The leader of the Farmy Army is expecting better co-ordination between volunteer groups and civil defence authorities in future as a result of the lessons learned in Canterbury.
The Farmy Army teams cleared silt in Christchurch and provided food to people affected by the Canterbury earthquakes.
It was and was among the organisations that attended a Civil Defence Volunteers Forum in Christchurch this week.
Civil Defence Minister Chris Tremain has acknowledged concerns raised by volunteers about the challenges they faced providing help after the quakes.
He says the extent of spontaneous volunteering that occurred was a phenomenon that Civil Defence Emergency Management Groups had not previously experienced.
John Hartnell, of Federated Farmers, led the Farmy Army that organised teams of farmers and other rural helpers.
He agrees that civil defence bodies weren't set up to deal with the large numbers of volunteers that offered their services.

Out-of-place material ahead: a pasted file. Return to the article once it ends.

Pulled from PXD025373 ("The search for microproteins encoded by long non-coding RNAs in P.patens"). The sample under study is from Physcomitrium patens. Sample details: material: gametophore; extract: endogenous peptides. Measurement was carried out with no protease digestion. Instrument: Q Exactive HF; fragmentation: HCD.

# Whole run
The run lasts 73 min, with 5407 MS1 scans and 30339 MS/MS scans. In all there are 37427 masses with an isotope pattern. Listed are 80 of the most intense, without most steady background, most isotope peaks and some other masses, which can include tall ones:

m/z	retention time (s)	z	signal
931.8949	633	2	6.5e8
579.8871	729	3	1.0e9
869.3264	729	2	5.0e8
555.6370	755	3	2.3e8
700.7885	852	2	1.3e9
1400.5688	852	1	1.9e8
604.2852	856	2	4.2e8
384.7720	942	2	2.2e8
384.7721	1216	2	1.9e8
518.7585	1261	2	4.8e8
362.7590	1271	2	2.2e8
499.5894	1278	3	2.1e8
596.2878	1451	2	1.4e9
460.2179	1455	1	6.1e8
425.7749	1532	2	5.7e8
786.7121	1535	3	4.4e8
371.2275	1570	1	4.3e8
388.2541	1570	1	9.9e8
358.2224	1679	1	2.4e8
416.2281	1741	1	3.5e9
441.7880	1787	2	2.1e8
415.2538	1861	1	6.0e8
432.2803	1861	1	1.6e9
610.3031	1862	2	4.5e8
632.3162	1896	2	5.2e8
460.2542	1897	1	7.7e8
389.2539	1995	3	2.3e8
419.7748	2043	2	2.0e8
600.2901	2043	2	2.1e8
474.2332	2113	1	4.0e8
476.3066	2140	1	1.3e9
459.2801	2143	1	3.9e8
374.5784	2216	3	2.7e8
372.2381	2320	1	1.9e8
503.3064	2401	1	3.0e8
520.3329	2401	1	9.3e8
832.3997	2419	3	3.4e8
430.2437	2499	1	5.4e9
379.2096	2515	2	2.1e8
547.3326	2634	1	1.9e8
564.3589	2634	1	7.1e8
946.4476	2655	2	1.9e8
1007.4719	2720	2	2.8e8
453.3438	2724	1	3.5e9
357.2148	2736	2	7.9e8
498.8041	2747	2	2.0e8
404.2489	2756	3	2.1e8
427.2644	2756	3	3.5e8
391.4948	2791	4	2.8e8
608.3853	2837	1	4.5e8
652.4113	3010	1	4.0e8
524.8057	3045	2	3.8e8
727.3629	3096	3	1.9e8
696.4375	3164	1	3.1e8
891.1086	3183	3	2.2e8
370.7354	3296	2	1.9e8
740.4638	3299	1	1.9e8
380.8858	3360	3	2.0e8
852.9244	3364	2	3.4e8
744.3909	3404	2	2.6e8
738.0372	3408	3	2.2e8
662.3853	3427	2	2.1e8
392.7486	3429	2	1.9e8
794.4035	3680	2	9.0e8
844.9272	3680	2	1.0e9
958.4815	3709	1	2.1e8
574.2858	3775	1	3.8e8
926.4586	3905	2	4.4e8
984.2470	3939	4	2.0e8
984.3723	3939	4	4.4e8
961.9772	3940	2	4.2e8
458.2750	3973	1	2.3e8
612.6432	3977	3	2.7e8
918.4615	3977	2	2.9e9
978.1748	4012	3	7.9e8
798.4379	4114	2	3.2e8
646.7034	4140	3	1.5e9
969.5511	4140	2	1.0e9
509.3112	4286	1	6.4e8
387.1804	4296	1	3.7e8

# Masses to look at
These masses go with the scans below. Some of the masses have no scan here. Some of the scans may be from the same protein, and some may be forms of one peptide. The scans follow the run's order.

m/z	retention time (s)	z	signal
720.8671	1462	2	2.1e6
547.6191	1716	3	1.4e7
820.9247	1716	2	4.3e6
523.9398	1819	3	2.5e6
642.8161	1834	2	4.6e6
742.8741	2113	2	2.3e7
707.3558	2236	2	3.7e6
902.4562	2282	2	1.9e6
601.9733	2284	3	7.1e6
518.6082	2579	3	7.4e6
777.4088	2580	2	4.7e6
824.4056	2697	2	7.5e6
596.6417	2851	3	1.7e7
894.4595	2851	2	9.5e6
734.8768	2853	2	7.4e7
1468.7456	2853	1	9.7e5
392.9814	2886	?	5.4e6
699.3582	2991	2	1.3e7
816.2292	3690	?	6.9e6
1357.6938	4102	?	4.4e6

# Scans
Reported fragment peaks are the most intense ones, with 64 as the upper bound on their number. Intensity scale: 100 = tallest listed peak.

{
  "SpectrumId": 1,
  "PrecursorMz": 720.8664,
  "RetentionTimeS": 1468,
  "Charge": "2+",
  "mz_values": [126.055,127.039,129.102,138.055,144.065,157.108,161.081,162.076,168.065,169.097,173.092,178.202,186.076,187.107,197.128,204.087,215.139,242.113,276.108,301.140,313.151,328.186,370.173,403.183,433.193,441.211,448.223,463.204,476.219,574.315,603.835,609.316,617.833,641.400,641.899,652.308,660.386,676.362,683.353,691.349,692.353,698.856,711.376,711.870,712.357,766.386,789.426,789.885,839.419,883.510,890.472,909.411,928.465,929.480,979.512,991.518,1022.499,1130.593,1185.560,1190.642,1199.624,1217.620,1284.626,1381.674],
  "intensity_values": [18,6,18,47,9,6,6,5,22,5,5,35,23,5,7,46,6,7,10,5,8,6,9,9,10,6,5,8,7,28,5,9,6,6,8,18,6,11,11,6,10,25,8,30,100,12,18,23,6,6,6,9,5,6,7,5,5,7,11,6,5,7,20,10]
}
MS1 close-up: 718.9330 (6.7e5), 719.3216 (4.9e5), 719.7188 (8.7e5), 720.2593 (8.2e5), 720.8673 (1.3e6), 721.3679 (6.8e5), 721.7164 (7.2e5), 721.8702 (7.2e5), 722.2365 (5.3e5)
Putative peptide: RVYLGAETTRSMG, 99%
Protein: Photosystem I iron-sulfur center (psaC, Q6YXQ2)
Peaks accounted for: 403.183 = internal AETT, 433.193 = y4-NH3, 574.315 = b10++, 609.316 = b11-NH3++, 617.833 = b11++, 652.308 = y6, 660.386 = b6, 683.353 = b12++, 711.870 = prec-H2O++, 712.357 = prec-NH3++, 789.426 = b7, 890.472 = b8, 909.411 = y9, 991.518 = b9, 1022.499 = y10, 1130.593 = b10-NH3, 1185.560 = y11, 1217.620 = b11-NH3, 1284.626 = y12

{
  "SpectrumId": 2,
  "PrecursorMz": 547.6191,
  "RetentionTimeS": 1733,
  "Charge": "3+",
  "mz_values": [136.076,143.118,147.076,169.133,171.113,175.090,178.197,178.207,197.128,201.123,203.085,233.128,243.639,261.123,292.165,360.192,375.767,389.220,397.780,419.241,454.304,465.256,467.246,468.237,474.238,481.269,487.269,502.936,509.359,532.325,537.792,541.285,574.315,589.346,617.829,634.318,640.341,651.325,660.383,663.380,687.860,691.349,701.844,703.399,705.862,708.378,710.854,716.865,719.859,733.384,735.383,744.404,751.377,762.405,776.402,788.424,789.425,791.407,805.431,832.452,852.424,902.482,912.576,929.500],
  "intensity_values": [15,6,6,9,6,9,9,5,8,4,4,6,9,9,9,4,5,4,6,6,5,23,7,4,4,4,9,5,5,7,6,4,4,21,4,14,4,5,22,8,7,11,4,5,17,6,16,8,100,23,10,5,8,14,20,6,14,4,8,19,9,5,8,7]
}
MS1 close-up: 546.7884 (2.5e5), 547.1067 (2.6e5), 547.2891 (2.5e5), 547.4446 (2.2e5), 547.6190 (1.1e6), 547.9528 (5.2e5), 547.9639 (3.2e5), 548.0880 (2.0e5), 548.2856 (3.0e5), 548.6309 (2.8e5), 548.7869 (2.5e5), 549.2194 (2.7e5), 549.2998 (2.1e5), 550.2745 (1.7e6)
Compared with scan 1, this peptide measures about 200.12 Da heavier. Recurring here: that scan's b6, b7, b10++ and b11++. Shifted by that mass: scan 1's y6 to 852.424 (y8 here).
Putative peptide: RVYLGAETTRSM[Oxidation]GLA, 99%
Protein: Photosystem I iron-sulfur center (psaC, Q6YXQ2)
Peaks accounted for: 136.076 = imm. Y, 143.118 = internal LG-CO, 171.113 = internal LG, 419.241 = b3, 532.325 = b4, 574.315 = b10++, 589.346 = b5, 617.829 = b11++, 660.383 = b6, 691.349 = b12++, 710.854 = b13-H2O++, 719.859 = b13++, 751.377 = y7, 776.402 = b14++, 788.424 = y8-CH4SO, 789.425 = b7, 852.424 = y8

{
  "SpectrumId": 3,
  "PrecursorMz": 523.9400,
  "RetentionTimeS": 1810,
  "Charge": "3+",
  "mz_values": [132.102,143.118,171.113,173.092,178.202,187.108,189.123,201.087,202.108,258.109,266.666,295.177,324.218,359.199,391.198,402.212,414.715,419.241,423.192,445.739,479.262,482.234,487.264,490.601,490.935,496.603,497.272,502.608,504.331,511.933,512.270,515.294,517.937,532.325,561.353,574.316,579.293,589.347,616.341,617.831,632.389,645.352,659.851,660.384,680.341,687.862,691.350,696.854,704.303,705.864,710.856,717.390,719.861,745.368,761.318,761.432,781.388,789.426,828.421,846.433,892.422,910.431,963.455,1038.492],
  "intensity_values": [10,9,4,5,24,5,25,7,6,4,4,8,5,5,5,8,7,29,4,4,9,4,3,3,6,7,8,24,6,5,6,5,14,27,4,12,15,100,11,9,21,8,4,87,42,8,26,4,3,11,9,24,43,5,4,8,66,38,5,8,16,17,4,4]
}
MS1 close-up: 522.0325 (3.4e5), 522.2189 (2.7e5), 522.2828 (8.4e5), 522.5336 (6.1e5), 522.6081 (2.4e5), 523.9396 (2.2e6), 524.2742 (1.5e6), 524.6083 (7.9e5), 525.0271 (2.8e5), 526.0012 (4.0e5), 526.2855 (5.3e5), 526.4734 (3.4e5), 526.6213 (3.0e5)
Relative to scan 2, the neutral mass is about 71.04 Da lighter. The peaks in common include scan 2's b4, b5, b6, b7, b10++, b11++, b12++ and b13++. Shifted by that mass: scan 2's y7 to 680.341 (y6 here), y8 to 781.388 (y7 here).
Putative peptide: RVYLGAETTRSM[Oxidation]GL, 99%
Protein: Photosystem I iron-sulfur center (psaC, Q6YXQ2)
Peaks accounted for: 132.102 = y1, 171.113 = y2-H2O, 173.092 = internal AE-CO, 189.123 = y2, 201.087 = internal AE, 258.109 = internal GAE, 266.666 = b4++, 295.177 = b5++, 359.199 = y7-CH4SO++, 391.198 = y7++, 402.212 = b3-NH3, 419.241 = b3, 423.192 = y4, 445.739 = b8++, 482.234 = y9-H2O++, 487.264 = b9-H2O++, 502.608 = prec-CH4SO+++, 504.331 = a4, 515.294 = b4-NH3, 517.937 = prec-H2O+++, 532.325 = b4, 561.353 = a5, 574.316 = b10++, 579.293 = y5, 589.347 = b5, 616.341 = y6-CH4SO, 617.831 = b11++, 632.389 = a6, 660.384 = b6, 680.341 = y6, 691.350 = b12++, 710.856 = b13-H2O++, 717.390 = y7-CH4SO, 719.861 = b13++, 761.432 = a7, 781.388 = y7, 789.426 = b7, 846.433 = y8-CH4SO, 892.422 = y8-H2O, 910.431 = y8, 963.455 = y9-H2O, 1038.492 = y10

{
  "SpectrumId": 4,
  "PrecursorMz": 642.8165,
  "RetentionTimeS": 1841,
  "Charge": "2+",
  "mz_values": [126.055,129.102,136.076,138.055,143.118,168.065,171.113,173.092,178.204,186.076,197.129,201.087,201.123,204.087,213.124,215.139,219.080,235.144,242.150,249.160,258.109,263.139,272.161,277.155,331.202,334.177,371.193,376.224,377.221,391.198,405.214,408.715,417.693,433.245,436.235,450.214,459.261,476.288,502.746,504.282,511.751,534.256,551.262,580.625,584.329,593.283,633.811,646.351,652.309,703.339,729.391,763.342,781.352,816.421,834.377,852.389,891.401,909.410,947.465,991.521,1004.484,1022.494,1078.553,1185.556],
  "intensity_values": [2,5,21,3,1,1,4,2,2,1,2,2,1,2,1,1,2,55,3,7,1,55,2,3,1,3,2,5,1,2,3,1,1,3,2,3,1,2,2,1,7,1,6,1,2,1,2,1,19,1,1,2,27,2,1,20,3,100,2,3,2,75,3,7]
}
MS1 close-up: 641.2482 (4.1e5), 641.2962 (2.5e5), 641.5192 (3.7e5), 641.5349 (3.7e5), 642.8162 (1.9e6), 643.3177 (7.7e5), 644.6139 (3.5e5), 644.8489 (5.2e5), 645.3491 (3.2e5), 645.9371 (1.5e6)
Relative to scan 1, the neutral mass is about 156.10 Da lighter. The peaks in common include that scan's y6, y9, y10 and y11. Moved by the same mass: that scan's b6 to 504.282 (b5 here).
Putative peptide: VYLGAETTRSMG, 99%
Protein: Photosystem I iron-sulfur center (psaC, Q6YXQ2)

"I think the first day we went out on silt-shovelling duties was the Saturday after the February earthquake, and the city didn't actually know itself where the key areas were.
"History would show now that
we should have taken a helicopter the first day and flown over and had a good look at where the problems were."
Mr Hartnell says efforts by rural people to organise emergency accommodation was one instance where the help offered was largely not taken up.
However he thinks the civil defence response to volunteers will be more effective in future and those groups will also be better organised.
One suggestion from the forum is for civil defence organisations to appoint volunteer co-ordinators to provide liaison and communication during emergencies.